A hundred years after his death, the work of art nouveau painter Gustav Klimt is being brought to life by digital technology.
A new exhibition at the Atelier des Lumieres or Studio of Lights in Paris allows people to be immersed in the Austrian artist's world.
Visitors can walk into and over paintings projected around a warehouse in a 35 minute moving sequence.
Organizers say the gallery is the biggest of its kind in the world.
It has 140 fixed video projectors and 50 speakers installed across the 3,300-square-meter (35,521-square-foot) former foundry, built in 1835.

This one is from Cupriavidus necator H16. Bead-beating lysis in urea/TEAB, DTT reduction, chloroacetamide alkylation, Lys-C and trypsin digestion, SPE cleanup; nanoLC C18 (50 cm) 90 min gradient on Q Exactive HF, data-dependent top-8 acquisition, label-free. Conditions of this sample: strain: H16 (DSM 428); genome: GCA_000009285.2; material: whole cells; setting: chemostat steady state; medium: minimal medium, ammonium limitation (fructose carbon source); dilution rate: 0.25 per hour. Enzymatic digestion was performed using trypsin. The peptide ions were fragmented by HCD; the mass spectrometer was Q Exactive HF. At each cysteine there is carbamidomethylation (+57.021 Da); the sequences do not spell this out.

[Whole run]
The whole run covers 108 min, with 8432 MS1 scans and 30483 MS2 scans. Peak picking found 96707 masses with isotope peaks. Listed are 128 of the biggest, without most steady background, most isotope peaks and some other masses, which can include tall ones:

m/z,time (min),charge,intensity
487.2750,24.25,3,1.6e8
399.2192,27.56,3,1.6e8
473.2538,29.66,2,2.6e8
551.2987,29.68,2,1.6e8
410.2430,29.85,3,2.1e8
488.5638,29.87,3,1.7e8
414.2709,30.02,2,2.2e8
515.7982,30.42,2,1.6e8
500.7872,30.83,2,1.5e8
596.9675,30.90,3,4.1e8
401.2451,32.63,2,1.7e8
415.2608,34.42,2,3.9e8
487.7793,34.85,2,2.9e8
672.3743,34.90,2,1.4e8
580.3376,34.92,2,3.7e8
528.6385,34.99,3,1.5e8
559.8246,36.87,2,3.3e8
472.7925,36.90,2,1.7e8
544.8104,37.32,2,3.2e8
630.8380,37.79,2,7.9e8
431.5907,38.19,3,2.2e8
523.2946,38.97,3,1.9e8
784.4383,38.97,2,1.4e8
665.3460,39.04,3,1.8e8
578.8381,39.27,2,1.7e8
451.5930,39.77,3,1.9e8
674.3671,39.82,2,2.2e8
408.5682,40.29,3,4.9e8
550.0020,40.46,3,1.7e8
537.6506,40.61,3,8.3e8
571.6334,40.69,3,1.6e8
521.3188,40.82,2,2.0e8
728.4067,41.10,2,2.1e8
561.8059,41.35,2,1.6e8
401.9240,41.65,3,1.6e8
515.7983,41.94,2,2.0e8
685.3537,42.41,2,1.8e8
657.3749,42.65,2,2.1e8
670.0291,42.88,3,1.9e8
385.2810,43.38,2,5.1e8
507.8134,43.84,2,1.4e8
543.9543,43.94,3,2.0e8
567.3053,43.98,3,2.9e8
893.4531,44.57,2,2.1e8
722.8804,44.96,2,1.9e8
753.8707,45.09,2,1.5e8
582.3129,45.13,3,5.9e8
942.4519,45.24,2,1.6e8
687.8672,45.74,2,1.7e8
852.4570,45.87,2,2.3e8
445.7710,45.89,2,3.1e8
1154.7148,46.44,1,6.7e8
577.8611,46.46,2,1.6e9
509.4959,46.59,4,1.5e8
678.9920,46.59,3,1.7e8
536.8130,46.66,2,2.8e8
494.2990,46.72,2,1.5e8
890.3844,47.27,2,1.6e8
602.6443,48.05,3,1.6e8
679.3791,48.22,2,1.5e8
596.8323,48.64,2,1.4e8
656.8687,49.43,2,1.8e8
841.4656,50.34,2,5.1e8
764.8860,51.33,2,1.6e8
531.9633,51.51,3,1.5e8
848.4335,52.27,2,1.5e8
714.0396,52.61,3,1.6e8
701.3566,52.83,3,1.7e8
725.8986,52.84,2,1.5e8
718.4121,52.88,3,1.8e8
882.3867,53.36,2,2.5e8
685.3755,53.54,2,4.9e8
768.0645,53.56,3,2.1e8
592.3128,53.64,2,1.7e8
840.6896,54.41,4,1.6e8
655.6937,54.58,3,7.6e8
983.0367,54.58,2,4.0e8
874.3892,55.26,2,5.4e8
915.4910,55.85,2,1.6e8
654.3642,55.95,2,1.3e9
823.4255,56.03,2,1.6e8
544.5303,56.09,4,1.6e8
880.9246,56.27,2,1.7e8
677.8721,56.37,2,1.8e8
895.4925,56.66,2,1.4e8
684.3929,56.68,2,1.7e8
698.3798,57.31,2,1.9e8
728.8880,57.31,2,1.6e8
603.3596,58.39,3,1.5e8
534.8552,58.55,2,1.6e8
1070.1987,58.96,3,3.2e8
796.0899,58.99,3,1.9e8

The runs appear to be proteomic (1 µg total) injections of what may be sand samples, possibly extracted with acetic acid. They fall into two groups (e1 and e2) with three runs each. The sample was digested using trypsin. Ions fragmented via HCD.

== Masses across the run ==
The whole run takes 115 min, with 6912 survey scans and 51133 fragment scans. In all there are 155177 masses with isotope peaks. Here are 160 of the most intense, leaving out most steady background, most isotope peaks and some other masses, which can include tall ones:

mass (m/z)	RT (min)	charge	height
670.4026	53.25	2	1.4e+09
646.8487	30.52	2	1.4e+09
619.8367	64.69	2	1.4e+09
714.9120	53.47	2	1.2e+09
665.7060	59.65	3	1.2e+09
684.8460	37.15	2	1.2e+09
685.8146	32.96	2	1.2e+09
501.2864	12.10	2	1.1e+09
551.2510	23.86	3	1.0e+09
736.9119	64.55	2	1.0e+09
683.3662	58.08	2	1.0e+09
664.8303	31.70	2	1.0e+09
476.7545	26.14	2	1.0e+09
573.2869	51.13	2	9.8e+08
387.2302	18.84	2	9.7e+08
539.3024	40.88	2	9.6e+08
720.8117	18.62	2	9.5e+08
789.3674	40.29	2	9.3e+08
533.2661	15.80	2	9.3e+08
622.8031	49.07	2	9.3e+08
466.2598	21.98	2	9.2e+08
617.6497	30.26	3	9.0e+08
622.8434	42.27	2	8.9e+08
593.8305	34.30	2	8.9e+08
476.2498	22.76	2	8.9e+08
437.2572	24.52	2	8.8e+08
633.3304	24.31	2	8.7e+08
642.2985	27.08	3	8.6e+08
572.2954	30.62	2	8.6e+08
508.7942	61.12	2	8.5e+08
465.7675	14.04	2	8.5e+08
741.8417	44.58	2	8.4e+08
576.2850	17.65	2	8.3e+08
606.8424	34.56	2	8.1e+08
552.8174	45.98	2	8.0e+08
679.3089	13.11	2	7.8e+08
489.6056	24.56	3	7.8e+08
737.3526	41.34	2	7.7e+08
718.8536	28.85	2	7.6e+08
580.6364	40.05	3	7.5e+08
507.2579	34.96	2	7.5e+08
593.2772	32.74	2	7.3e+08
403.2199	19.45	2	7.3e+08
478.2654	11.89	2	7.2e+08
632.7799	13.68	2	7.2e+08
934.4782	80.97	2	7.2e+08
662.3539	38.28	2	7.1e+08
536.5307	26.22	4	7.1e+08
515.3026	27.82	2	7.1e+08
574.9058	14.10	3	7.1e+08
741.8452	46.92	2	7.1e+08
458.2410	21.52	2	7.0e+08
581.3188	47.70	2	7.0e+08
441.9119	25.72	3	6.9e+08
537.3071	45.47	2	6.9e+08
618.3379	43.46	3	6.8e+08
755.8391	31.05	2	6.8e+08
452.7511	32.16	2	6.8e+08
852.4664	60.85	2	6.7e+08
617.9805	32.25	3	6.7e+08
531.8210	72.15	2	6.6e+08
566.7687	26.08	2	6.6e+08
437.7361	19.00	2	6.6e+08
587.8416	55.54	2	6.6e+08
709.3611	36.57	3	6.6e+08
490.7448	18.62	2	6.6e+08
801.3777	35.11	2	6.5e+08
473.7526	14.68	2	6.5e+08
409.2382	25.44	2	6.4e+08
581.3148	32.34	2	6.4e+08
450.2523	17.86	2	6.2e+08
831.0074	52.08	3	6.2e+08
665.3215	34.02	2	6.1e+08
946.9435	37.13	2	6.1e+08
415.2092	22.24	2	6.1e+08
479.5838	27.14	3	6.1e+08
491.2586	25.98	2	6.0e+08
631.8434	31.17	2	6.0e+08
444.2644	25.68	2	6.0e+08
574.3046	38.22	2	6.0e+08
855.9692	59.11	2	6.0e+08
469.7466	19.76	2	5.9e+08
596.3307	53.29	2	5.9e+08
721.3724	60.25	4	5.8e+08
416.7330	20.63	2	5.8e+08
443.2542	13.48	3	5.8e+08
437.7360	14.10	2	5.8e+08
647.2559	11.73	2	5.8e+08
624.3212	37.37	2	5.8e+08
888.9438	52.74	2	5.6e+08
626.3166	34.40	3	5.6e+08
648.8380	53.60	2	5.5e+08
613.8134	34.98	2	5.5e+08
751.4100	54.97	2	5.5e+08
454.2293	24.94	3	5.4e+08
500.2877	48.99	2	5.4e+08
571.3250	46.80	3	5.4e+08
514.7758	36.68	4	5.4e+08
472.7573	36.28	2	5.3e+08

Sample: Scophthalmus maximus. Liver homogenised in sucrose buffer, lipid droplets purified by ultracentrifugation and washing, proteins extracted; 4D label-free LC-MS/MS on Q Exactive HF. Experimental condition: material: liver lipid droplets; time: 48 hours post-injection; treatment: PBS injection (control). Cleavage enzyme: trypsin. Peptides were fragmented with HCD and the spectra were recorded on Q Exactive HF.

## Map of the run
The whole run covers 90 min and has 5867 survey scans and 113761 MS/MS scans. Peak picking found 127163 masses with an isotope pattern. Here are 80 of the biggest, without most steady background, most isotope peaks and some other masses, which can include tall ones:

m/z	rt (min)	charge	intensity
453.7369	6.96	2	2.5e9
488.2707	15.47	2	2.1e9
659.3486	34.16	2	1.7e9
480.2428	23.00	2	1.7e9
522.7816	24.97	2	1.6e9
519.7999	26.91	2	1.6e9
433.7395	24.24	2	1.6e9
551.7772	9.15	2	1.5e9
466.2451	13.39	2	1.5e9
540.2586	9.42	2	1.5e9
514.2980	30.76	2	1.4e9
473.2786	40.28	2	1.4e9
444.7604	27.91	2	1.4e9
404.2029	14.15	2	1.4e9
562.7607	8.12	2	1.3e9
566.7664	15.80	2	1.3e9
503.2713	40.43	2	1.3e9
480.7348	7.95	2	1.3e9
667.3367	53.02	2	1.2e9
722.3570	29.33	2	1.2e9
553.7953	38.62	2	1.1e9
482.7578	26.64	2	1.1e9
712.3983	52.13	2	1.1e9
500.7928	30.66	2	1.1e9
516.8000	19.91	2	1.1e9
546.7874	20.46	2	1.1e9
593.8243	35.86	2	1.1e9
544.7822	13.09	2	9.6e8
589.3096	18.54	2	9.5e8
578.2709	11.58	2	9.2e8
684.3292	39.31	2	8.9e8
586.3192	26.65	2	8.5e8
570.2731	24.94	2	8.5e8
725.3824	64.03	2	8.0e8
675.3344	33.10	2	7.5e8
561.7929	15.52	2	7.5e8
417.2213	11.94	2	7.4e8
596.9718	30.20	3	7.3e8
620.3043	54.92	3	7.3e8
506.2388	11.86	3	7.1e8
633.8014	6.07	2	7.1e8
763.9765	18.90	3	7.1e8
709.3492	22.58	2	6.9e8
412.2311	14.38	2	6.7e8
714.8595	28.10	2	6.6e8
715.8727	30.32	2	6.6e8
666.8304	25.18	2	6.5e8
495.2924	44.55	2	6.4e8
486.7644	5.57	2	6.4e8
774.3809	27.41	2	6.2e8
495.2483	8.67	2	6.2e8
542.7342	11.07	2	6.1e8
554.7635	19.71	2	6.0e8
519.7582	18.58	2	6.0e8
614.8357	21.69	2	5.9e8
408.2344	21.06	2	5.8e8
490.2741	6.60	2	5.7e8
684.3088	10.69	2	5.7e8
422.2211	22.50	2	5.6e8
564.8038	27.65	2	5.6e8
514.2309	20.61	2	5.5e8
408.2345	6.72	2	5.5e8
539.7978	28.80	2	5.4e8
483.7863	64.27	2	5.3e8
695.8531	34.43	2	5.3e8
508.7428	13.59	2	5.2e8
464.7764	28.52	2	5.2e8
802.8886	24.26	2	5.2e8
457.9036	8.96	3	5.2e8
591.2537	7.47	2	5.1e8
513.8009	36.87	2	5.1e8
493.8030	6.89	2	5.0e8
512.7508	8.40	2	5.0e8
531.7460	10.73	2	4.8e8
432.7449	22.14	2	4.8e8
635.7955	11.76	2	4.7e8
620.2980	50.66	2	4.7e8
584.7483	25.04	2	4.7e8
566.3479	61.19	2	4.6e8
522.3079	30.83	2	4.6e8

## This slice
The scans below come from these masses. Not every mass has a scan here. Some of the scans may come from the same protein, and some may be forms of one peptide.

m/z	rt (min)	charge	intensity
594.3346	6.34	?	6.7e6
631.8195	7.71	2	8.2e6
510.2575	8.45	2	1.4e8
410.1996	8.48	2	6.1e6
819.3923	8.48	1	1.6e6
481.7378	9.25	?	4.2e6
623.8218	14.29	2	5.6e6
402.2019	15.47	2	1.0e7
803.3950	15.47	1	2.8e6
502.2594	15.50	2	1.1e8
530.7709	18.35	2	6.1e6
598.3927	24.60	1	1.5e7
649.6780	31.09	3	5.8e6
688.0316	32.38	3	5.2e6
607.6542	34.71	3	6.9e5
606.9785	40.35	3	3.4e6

For gallery director Michael Couzigou the show tells the progress of Klimt.
"We see his beginnings in Vienna, where he is a young Art-deco painter, then slowly we arrive to the (Vienna's modernist) Secession movement, when Klimt wants to emancipate himself from the artistic academism," Couzigou said. "Then, he wants to create his own movement and there we go further towards Symbolism, towards Art Nouveau and that is how we follow the progress of the work of Gustav Klimt."
Set to classical music, the show attracted 60,000 visitors in its first 10 days.
Some critics have described the experience as visually vertiginious and captivating but also lamented the lack of audio explanations.
You can decide for yourself with the show running until November 11th.